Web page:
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Sad and unfortunate! That is the only way I can describe the mess going on in the public sector regarding the recent layoffs.
In fact, I am not even sure what is really happening.
Are the workers on, or off?
I know as a journalist I should be answering questions for our readers and not asking, but in this case, I crave your indulgence and forgiveness.
In my column last Thursday, I appealed to those who will have to engage those who will be sent home as part of Government’s restructuring of the public service, to show care when executing their jobs. Never in my wildest dreams would I have believed that from the very start of the cuts, workers themselves would be unclear as to where they stand.
We understand that workers were only told they were being sent home verbally – word of mouth – and were never handed letters, or given their cheques.
Now, I recall Prime Minister Mia Amor Mottley in her Address To The Nation stating that workers would be going home with their cheques in hand.
Well, far from receiving the cheques, they never even got their walking papers. Now, how could this be? Isn’t something wrong with this?
That brings me to Opposition Senator Caswell Franklyn. Now, I don’t always agree with the outspoken leader of the Unity Workers’ Union. However, last Friday when he spoke out against the “callous dismissal” of some workers, I couldn’t help but agree with the advice he gave those affected.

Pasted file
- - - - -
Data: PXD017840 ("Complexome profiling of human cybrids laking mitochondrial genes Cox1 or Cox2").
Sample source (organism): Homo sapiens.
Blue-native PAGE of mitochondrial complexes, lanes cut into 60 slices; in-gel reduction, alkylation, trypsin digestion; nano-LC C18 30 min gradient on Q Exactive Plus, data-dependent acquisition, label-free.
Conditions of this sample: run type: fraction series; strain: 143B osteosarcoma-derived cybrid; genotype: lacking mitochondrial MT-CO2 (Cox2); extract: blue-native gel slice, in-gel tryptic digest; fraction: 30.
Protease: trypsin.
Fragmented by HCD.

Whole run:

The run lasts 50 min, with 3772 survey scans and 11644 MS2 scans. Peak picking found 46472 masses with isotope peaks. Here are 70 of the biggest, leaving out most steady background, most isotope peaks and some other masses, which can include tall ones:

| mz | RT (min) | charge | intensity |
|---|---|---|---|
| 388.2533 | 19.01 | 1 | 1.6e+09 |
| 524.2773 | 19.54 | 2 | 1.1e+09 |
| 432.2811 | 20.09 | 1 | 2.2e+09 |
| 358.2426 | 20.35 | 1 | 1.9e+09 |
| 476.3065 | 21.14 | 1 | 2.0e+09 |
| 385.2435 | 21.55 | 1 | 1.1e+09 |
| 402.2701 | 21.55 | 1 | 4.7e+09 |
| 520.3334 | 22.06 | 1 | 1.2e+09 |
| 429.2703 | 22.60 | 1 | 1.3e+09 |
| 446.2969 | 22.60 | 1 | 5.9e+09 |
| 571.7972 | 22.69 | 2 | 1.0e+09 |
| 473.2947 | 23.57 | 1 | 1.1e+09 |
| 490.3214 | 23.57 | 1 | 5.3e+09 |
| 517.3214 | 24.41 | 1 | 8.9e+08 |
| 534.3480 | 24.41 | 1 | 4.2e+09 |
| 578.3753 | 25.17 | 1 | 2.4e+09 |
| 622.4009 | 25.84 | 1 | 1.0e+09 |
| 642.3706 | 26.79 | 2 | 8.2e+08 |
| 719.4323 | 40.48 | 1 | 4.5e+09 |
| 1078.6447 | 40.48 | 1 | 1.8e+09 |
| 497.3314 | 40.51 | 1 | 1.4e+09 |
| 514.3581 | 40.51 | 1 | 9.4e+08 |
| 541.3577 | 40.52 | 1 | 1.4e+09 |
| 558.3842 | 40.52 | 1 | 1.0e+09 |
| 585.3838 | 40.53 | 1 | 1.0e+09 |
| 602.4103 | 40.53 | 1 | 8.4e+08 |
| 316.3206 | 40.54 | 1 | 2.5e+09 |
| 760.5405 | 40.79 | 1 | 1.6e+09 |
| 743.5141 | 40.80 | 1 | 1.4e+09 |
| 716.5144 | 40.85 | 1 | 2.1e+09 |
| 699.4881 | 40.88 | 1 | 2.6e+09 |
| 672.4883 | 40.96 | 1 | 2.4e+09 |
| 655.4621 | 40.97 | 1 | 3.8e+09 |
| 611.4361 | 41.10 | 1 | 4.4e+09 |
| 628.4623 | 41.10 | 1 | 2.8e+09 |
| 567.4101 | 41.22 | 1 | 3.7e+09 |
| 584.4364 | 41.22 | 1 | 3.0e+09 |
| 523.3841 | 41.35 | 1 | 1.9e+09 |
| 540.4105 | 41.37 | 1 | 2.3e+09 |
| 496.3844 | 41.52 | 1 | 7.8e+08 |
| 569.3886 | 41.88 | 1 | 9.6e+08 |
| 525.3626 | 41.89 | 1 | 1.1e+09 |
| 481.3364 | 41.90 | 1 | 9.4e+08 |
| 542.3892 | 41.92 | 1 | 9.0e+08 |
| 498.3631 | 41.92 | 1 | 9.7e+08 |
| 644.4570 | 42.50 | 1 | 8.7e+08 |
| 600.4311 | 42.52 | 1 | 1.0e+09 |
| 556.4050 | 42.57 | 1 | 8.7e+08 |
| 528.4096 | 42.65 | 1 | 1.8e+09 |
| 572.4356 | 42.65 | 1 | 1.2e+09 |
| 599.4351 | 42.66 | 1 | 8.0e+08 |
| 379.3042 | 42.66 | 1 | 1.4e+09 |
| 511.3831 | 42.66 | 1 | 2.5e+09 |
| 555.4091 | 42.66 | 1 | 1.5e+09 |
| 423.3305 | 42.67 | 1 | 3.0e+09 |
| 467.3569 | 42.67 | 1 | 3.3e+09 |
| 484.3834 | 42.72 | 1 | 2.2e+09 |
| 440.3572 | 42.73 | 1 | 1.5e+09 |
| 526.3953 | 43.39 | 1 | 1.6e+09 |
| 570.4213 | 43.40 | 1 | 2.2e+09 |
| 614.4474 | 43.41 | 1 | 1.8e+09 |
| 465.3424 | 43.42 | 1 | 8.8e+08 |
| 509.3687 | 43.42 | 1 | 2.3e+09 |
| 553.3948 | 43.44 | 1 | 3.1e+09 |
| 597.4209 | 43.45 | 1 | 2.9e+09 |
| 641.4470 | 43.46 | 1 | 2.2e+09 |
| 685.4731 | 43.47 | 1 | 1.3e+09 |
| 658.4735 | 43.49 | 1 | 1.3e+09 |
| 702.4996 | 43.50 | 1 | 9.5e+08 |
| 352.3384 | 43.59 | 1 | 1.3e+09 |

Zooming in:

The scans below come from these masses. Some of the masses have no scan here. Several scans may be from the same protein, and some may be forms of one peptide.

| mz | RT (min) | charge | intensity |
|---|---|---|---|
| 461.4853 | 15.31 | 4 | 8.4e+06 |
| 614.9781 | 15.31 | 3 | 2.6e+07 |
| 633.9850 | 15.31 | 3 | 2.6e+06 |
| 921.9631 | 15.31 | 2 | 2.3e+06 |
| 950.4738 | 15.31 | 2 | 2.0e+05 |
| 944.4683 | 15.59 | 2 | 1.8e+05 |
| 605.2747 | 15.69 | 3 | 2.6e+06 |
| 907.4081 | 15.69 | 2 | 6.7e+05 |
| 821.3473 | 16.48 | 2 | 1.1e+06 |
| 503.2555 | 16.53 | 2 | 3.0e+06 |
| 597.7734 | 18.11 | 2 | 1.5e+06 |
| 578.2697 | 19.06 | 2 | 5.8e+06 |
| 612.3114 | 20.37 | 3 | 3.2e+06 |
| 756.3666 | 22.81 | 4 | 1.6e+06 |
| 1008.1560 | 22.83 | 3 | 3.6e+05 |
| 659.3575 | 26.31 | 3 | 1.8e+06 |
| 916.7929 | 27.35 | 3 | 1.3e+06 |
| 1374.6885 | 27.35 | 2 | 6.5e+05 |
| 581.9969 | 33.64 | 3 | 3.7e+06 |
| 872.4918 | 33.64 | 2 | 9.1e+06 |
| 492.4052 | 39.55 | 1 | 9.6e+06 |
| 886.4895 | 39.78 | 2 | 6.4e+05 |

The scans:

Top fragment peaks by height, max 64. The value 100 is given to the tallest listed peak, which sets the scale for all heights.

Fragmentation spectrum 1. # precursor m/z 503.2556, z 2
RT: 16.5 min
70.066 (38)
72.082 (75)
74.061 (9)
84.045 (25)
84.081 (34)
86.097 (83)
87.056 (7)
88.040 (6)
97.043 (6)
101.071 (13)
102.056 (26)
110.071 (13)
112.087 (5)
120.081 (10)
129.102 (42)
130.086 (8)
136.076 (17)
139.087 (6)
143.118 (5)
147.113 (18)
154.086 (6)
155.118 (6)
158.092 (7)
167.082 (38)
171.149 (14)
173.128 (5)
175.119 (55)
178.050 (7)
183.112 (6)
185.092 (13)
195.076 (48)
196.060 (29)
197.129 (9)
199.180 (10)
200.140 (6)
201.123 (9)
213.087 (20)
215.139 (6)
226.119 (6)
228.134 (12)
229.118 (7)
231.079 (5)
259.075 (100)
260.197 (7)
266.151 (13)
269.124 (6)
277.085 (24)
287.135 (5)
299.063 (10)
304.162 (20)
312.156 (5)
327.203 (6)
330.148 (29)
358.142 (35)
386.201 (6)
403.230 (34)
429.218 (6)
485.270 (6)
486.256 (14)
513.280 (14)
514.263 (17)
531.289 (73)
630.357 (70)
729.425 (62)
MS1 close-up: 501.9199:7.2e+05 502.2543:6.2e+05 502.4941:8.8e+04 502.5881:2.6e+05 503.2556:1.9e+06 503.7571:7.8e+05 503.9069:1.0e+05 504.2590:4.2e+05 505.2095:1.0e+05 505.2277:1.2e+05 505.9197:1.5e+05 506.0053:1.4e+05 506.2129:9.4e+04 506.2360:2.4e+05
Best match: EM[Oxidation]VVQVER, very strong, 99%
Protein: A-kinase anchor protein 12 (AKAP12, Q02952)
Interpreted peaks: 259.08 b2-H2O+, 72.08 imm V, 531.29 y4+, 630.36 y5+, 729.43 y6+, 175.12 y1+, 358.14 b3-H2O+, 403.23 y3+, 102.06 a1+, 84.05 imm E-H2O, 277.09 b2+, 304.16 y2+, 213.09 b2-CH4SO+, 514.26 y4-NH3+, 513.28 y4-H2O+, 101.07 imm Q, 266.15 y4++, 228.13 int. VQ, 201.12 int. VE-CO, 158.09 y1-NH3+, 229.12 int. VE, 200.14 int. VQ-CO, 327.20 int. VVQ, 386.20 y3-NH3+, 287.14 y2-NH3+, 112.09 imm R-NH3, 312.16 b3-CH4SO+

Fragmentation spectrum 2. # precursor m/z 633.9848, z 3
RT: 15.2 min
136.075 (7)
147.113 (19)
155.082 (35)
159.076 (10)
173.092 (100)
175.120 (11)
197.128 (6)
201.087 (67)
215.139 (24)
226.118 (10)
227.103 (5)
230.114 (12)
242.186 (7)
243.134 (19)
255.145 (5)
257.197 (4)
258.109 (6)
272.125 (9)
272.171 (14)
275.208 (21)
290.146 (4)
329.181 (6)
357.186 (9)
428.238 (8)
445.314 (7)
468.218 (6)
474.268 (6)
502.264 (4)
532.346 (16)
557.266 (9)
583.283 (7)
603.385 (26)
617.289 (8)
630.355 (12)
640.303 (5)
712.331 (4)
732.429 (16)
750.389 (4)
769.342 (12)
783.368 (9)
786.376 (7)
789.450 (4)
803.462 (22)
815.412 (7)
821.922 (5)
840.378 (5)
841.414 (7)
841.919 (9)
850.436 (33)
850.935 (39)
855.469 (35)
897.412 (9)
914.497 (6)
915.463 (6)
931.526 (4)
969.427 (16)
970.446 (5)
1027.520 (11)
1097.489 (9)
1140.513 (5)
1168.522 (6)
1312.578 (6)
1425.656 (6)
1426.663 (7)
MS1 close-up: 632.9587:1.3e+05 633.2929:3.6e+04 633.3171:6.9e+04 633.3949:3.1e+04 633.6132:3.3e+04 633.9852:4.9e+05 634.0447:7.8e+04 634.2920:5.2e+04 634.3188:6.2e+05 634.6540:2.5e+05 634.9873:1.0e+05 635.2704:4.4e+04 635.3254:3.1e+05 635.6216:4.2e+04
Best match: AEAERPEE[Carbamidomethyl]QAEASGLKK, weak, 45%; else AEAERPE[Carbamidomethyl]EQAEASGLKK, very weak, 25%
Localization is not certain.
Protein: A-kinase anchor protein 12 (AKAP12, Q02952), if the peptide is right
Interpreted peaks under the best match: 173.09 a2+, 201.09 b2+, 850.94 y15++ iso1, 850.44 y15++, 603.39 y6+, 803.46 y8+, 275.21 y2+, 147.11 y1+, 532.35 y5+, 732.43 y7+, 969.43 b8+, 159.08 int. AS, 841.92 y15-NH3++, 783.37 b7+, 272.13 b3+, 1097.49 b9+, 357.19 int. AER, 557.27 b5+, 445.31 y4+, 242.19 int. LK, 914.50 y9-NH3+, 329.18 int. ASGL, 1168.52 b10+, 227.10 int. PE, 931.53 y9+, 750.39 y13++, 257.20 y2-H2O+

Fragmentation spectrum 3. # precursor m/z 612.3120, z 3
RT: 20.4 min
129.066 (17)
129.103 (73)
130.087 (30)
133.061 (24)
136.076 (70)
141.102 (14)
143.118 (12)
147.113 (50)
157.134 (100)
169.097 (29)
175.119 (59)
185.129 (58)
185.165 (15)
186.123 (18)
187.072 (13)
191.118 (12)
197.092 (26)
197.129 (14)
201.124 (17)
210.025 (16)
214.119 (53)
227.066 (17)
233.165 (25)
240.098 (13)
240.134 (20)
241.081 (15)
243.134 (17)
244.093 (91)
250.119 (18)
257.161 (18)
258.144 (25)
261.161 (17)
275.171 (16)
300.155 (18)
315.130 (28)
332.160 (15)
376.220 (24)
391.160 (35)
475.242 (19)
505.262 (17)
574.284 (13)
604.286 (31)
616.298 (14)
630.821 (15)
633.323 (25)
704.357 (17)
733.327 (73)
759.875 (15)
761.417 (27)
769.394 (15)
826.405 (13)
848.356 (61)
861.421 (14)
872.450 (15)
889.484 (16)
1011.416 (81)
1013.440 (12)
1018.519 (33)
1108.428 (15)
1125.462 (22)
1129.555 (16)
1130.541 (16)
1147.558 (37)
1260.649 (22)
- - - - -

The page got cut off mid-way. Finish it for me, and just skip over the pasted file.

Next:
Franklyn told those who were terminated by word of mouth to go back to work on Monday since they could not be dismissed without a letter.
Why would Government bungle this, especially when just days ahead of the layoffs, the Prime Minister promised Barbadians that the exercise would be carried out in a humane way?
She did, however, give some room, noting that things might not go perfectly.
First and foremost, we should recognise that workers would have been on tenterhooks from the time the impending layoffs were announced, wondering if they would come under the “scalpel” of the Government.
Many of them might have also been anxiously awaiting Friday, “D-Day”, when the cuts were to be made.
So imagine the butterflies, anxiety and nervousness many would have felt as they went through Friday waiting for the clock to hit 4 or 4:30 p.m. Then to be called and just told their services would no longer be required.
We can easily reason that some of these people who were “let go” verbally, have families who depend on them. But let’s not get sentimental on this issue because everyone has someone who depends on them.
The point is, Government needs to relook its execution of this exercise. Perhaps the new Employment Rights Act could offer some assistance. (CM)